• Yeah, I think that's the point though. Suspending him was within the Council's power. Kicking him out of the chamber too. What the court objected to was having the Usher of the Black Rod physically remove the Minister not only out of the chamber, but out of the building, off the property, and all the way to the street.

            As I've said before, I don't really think this Aussie example is a relevant precedent anyway, given previous rulings of our own Supreme Court, and the relative powers, importance, and constitutional standing of the Legislative Council of New South Wales as compared to that of the House of Commons of Canada, but even to the extent that there's a precedent, I think the precedent is in favour of the legislature over the government in every way that our federal opposition could even think of applying. I'm pretty sure the opposition could claim that they can suspend Peter MacKay, bar him from the floor of the House of Commons, and that they are entitled and empowered to compel the production of the documents they've been seeking, and in each of these cases the "precedent" of the Egan case would actually be in the opposition's favour.

          • That makes sense – Parliament can do something to MacKay (or another representative of the Government), but it has to be proportional or reasonable. There does seem to be some question about Parliament's ability to obtain sensitive documents in Australia, but I don't know what the Canadian law would be on this point. Still, it's hard to believe the opposition wouldn't want to find a less dramatic, but more practical, approach. The news today about the security certificate process suggests to me that we're better off with strengthened oversight mechanisms than relying on Parliament. I'd prefer to see efforts to ensure the MPCC functions well.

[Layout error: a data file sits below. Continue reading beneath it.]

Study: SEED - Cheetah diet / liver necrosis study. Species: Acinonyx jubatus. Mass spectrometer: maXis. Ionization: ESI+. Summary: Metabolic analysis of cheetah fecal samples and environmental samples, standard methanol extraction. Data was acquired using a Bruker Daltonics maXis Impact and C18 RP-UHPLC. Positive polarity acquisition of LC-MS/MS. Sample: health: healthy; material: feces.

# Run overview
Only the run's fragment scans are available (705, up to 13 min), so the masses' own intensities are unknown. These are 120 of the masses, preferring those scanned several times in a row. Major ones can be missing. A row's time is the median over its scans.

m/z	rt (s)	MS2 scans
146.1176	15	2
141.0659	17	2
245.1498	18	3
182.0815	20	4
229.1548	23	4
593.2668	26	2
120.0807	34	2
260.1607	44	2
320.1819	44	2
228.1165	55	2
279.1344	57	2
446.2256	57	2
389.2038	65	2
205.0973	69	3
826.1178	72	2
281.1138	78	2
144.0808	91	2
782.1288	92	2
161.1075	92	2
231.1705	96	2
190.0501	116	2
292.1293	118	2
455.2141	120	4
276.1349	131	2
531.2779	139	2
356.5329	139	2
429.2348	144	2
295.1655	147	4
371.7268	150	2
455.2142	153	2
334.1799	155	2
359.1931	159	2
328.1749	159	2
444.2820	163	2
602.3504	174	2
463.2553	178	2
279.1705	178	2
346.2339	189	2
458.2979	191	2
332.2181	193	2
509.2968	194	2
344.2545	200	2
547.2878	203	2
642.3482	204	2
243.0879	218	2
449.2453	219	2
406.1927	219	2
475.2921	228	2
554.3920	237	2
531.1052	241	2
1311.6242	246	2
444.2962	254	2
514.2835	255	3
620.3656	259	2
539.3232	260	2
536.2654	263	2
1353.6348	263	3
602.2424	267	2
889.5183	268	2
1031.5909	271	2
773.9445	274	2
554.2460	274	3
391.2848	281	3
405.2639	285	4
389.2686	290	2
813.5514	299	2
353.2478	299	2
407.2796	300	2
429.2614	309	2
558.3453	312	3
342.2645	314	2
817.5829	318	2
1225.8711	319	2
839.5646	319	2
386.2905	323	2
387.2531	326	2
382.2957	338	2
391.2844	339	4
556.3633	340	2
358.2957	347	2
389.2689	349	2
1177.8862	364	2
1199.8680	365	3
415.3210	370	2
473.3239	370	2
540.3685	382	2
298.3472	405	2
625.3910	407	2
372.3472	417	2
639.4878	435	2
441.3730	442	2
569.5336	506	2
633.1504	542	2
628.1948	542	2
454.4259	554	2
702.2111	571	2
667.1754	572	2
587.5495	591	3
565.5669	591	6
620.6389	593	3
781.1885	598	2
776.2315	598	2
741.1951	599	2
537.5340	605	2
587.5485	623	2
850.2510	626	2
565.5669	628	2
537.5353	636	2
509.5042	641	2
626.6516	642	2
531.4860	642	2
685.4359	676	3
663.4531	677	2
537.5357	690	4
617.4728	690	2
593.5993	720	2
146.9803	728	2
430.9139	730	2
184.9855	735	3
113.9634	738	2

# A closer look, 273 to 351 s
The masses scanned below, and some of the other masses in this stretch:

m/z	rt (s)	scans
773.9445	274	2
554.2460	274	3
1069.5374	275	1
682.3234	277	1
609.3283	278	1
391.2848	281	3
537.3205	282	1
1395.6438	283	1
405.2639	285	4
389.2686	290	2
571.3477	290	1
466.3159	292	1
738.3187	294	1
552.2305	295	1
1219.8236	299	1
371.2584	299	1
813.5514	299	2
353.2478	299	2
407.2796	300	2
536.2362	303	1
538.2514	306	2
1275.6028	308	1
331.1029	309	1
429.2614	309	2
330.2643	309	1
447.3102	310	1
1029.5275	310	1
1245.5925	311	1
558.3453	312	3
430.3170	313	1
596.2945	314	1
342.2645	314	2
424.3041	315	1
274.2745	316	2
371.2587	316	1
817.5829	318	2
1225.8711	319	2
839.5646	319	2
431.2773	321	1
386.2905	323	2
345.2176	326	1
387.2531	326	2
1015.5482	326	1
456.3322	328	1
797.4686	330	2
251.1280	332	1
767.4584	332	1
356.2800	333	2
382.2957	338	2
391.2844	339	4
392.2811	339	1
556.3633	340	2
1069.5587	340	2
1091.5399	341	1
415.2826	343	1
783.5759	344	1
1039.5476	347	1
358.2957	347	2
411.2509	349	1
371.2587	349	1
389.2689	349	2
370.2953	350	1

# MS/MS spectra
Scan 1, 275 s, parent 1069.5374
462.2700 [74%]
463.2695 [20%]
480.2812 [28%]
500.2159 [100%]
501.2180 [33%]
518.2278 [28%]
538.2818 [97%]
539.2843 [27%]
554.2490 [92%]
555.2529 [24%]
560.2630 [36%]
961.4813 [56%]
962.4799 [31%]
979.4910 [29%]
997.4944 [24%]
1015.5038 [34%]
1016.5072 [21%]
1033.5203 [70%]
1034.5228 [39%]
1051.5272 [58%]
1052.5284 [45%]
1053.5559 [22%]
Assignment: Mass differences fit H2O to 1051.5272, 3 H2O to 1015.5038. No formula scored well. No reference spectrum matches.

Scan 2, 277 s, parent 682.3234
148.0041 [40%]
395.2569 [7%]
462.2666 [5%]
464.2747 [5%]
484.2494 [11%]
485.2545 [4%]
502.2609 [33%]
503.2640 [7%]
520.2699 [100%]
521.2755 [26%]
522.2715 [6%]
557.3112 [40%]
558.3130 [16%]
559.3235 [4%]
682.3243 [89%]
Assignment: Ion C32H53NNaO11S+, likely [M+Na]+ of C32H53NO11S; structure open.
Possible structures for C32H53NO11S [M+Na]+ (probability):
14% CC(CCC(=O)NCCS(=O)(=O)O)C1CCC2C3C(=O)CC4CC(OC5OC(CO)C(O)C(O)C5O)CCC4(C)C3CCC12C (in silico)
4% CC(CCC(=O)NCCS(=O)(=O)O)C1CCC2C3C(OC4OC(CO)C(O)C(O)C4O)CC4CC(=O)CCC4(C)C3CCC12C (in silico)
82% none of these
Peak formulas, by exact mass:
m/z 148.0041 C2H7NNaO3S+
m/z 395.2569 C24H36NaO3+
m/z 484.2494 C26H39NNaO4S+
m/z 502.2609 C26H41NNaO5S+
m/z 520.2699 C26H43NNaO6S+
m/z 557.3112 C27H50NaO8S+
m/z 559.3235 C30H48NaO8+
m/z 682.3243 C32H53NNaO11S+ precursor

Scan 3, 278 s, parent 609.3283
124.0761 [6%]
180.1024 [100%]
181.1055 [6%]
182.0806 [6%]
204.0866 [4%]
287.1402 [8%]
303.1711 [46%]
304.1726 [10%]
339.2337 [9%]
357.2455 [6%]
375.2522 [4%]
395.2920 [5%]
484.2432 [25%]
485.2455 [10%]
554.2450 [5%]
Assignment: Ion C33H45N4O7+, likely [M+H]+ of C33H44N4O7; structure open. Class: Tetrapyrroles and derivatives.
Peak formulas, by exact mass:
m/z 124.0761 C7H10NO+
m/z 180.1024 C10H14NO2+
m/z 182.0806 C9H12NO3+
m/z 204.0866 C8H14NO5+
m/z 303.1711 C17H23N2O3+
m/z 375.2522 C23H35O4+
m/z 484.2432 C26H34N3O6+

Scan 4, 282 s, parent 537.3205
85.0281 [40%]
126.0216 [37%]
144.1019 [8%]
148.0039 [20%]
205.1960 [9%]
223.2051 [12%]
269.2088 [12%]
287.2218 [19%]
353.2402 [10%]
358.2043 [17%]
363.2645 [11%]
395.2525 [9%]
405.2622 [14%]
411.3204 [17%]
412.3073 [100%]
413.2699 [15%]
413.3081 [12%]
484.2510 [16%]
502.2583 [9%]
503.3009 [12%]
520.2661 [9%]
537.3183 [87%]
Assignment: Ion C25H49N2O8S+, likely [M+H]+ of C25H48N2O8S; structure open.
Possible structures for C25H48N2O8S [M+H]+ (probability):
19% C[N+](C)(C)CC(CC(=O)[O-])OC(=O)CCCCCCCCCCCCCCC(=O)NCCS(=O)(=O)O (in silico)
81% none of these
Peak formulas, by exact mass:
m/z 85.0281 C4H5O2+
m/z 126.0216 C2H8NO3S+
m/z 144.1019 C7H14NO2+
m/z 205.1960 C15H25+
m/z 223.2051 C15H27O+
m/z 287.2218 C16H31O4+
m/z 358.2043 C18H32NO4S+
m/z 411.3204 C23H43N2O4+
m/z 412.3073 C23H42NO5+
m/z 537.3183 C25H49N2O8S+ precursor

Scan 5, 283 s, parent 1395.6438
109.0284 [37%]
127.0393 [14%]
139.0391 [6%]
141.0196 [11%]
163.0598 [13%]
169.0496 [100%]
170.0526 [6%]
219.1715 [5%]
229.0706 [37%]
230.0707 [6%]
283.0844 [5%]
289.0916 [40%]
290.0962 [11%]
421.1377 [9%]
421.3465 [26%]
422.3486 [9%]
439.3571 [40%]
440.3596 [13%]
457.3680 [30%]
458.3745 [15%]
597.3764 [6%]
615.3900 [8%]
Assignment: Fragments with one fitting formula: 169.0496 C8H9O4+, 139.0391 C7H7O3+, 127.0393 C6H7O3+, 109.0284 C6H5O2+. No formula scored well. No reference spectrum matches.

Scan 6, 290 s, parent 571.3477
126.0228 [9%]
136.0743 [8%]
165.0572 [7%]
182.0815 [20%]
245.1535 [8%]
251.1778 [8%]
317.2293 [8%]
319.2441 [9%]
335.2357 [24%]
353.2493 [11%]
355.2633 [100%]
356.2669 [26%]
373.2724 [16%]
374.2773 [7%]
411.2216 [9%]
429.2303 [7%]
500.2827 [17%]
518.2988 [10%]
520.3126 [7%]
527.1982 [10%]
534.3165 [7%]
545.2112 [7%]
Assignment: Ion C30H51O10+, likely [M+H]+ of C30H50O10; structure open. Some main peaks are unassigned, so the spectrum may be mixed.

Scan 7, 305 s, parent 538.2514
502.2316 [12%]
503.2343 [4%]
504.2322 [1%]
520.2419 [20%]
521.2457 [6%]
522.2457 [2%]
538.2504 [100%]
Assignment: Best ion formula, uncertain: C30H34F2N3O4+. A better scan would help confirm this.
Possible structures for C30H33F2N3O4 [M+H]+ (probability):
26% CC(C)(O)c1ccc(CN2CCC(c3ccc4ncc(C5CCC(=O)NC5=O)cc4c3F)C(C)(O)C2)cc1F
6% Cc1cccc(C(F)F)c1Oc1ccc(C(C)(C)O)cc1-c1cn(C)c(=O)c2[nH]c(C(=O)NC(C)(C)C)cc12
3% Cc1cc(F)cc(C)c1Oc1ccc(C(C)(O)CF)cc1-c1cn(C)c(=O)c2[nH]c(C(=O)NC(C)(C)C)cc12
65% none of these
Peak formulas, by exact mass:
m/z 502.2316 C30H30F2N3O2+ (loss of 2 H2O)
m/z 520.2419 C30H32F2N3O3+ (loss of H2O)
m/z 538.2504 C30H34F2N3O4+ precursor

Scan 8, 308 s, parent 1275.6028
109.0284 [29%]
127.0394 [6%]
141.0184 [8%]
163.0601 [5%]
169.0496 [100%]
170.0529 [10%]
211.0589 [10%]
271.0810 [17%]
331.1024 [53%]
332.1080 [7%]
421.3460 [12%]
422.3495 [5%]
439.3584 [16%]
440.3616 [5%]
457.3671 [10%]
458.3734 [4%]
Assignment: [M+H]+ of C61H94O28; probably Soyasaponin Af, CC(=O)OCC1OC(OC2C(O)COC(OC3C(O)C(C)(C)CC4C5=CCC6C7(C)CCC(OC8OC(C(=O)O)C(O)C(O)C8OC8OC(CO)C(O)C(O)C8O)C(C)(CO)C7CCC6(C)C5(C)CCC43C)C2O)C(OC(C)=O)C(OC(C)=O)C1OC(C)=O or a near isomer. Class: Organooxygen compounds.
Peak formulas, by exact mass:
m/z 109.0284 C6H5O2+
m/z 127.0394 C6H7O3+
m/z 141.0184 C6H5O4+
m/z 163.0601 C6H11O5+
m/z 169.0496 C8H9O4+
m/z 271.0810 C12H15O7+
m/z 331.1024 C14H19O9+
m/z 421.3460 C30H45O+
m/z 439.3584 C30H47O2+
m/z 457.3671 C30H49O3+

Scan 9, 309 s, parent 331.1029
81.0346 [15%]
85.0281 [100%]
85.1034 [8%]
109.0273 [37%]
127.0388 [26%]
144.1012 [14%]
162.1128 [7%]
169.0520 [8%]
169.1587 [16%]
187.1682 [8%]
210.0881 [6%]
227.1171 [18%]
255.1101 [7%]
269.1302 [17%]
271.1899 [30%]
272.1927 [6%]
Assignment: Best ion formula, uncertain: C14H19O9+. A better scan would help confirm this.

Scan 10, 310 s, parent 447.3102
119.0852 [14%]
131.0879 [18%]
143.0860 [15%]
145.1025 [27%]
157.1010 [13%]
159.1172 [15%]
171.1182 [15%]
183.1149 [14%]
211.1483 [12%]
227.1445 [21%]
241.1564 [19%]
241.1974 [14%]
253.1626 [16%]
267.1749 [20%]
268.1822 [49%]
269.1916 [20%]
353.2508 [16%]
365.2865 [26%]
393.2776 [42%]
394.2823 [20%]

• I should say too that "reasonableness" would also presumably have a time implication. At a certain point you'd certainly have to let MacKay back in, as he is the elected representative of his constituents. At the very least, if the House were not willing to re-admit him I think a by-election would have to be called to give the voters of his riding the last word.